TABLE 29.1 Machine classification, design, and application
is generated using direct current, radiofrequency or microwave energy. Once the electrons are accelerated to the desired energy, the beam can then be managed by magnetic fields to achieve such results as increasing its size, changing its shape, or scanning over a predetermined area.
TABLE 29.2 Units and conversion factors in radiation
(0.4-8 kGy), the changes are usually limited to nutritional quality, odor, taste, and color; however, the degree of change(s) is mostly related to the overall dose delivered (either no change up to significant change). The interaction with biological liquids, tissues, or drug components can also produce changes. At the doses used in the sterilization process, changes may occur that cause a degradation of the drug content or functional aspects of the biological liquids or tissue such as protein-based substances (eg, collagen, human or recombinant albumin, tissue). Radiation may modify these by breaking of the protein chains and disrupting the ability of the amino acid to combine with other polymers, which can change the function of the material. Fluids may undergo changes when exposed to radiation, the type and degree of which are based on the chemical makeup of the fluid, the dose, and the dose rate of the radiation process. As with all other materials, free radicals are produced that combine to result in a change in the fluid. The most observed and easiest to quantitate change is that of pH. Reactions in fluids are completed in less time than those in solid materials, thus resulting in less additional change over time.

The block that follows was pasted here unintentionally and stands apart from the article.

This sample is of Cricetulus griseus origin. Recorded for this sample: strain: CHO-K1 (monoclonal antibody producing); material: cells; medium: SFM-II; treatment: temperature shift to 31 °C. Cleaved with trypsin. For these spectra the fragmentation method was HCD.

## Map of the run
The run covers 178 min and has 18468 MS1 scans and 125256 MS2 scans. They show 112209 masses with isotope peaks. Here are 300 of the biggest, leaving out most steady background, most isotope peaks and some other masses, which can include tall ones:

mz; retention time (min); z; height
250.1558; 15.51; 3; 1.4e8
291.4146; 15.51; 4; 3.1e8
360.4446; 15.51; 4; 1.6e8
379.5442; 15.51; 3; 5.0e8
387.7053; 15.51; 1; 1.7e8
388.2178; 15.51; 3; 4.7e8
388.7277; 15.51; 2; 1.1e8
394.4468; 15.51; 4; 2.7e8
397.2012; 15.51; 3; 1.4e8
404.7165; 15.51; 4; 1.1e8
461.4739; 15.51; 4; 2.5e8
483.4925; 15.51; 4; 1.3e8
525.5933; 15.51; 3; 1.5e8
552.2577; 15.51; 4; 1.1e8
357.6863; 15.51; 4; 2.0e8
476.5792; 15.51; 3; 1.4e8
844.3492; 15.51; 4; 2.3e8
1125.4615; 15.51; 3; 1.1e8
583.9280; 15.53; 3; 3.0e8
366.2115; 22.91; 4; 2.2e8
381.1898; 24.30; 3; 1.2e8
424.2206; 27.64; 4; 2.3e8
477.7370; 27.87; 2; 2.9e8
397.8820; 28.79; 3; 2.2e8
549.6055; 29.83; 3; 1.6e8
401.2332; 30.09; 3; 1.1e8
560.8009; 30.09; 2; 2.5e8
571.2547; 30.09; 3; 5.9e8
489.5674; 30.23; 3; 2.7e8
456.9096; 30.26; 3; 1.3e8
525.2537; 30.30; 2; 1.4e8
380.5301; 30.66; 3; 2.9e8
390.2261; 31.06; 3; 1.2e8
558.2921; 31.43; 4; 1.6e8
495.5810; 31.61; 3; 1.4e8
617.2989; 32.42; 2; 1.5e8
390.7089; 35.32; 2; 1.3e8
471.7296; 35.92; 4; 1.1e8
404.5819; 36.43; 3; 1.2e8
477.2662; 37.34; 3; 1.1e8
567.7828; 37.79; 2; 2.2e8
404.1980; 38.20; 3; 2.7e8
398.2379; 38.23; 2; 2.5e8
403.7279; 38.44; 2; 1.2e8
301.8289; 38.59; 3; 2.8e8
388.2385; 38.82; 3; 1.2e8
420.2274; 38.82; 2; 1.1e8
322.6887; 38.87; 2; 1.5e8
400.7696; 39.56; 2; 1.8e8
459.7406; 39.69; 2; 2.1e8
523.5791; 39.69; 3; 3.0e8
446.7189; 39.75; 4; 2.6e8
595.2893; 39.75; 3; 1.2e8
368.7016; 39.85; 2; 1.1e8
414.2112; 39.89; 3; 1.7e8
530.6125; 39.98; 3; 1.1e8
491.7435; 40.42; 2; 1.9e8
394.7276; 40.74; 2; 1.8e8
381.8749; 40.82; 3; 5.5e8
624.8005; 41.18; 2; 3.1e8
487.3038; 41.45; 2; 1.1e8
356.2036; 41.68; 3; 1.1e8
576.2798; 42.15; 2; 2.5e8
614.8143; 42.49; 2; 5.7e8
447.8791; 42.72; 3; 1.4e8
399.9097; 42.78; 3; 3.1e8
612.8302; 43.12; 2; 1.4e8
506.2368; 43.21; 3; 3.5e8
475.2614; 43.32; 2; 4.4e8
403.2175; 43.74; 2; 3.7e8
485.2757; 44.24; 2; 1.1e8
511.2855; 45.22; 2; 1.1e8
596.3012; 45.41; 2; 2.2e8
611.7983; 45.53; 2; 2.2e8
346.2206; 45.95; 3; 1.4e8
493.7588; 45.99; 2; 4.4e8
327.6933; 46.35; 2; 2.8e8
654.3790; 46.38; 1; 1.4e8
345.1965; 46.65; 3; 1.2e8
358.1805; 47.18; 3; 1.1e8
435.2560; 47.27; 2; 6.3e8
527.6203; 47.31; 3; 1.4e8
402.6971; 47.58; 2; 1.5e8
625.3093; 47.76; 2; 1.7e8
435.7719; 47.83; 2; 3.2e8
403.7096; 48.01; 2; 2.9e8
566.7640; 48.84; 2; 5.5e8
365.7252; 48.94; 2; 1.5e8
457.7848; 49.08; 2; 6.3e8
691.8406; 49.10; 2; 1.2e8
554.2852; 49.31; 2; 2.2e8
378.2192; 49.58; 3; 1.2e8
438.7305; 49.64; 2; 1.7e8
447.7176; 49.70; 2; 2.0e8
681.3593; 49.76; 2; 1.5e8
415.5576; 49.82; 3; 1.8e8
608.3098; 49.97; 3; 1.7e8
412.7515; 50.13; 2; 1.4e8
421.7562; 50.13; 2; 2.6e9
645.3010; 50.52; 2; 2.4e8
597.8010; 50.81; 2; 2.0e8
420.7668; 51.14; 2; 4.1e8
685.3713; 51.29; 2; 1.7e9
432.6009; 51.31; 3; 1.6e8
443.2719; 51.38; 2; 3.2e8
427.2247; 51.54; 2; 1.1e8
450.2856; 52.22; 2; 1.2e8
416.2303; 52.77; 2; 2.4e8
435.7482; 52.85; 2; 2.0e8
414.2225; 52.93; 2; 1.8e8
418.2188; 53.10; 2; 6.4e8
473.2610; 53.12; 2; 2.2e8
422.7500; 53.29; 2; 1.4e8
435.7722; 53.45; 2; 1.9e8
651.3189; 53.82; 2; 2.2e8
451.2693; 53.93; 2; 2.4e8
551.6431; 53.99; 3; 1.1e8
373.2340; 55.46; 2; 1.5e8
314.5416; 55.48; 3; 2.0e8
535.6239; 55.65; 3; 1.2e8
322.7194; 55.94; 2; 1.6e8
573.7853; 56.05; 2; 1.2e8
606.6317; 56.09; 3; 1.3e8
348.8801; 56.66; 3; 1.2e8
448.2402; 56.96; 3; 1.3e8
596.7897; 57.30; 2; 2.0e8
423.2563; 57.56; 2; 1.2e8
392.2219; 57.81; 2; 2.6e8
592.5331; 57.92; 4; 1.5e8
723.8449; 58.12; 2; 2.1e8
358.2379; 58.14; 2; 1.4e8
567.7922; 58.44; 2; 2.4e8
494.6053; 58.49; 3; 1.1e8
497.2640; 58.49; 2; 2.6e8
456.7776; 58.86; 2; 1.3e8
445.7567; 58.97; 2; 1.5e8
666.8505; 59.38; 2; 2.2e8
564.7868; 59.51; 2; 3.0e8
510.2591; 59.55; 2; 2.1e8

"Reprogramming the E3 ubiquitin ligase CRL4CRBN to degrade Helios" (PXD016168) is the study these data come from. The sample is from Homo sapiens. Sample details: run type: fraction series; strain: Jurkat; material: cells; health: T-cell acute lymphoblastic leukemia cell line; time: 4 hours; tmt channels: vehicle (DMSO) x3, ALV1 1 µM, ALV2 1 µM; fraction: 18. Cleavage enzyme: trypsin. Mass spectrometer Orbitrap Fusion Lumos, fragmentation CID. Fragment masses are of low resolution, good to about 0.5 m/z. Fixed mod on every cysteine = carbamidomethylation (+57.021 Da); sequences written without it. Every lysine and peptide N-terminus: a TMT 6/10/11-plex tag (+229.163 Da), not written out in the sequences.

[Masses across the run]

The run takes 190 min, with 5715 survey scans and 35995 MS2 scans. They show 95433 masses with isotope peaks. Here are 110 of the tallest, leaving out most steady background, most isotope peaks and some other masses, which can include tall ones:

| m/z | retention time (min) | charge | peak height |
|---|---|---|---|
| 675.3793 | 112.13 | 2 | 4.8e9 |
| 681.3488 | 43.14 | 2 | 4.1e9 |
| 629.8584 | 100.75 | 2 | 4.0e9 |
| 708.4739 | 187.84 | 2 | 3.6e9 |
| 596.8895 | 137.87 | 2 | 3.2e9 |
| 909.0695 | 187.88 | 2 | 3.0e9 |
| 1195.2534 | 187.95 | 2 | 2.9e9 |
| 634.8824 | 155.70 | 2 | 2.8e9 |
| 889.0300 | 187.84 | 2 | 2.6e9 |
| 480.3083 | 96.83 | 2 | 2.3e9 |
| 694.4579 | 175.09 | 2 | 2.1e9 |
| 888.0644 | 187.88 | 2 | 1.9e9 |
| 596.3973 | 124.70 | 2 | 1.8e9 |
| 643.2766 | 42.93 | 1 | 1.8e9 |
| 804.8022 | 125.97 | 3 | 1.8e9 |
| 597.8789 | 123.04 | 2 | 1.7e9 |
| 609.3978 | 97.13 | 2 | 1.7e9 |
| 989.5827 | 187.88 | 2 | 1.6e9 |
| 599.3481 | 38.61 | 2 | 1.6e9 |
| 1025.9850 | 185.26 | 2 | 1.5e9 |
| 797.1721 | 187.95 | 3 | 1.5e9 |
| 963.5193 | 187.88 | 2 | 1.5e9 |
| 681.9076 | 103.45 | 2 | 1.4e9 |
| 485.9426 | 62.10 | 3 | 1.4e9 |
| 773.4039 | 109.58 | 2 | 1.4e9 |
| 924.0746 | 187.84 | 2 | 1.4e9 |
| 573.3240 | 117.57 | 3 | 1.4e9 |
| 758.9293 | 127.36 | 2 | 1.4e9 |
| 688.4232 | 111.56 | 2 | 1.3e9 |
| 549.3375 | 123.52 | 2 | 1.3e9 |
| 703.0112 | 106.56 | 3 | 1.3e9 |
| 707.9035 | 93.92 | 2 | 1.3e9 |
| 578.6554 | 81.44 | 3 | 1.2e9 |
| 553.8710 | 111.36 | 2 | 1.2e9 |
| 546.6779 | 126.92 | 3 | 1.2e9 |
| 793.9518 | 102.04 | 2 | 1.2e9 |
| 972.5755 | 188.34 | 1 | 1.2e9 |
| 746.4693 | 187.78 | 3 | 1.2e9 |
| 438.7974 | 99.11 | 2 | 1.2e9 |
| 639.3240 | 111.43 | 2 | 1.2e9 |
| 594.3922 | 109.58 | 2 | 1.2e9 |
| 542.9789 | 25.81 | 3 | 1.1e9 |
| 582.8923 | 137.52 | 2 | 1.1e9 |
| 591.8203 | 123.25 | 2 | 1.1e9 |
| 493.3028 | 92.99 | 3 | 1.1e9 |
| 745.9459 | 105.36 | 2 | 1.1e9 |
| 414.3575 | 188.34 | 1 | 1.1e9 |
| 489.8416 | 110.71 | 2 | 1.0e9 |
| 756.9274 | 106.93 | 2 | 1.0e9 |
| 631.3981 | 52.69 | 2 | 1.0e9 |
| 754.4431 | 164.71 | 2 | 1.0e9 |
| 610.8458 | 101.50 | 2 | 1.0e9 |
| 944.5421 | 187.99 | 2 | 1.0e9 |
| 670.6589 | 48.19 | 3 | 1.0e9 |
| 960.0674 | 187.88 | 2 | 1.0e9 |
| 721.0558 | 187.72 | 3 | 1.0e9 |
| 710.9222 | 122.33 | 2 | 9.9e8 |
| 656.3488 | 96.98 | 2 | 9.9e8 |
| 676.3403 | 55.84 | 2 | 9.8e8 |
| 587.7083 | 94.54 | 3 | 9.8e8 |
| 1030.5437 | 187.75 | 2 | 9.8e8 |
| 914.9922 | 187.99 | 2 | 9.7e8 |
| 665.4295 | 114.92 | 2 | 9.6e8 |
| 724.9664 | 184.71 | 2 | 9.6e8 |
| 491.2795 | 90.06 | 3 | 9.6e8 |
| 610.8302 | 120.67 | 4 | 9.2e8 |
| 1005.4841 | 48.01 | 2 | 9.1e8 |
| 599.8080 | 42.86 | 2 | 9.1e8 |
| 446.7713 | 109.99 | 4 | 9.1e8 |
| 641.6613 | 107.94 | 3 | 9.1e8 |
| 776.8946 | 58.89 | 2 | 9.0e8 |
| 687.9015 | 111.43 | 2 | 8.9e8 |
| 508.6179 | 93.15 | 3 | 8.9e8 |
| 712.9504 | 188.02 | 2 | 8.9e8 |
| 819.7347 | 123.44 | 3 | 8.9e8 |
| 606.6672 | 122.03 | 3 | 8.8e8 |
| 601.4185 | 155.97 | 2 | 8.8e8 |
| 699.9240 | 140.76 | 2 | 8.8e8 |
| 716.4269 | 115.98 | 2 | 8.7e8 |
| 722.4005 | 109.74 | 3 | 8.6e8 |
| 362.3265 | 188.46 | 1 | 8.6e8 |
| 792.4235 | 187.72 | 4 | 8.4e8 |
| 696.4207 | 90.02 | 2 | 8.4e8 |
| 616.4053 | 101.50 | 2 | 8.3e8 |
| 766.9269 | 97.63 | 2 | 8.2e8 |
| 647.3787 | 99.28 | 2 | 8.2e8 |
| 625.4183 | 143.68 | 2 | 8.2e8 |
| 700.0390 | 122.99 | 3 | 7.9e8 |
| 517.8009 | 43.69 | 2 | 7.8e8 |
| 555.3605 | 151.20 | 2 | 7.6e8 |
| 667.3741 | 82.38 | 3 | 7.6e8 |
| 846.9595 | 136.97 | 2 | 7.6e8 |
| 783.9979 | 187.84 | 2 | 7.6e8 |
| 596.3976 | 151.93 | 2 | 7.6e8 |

that exhibit a shoulder effect before exponential inactivation, which may be due to repair mechanisms. Examples of these organisms are Deinococcus (originally Micrococcus) radiodurans10 and radiation-resistant mutants of Salmonella ser Typhimurium.4 These curves are indicative of typical homogeneous populations.
may increase organism resistance due to repeated contact with chemical disinfectants. This increased resistance may require a radiation pretreatment of raw materials or components to mitigate resistance developed by the microbial flora. Alternatively, another sterilization method might be selected for pretreatment of raw materials or components, depending on the microorganism observed and the root cause of the increased radiation resistance.
TABLE 29.3 Factors that modify radiation resistance
bioburden population count or bioburden resistance. Method 1 and VDmax are both based on the bioburden count that fall within the microorganism standard distribution of resistance (SDR). The SDR specifies resistances of microorganisms in terms of D10 values and the probability of occurrence of values in the total population.29 For families of products where the product microbial resistance is less than or equal to the SDR, method 1 may be used to validate a lower sterilization dose; however, if groups of products need to run together at a standardized dose or
products are of high value (eg, implants), then the VDmax method that requires less samples may be more favorable. If the product microbial resistance is not less than or equal to the SDR, then the method must be based on the determination of microbial resistance, which would require the use of method 2. The method of choice may also be governed by the functional dose limitations of the product due to material compatibility that would require a dose establishment method capable of qualifying a lower sterilization dose such as method 1 or method 2.
TABLE 29.4 Radiation resistance of microorganisms and other biological units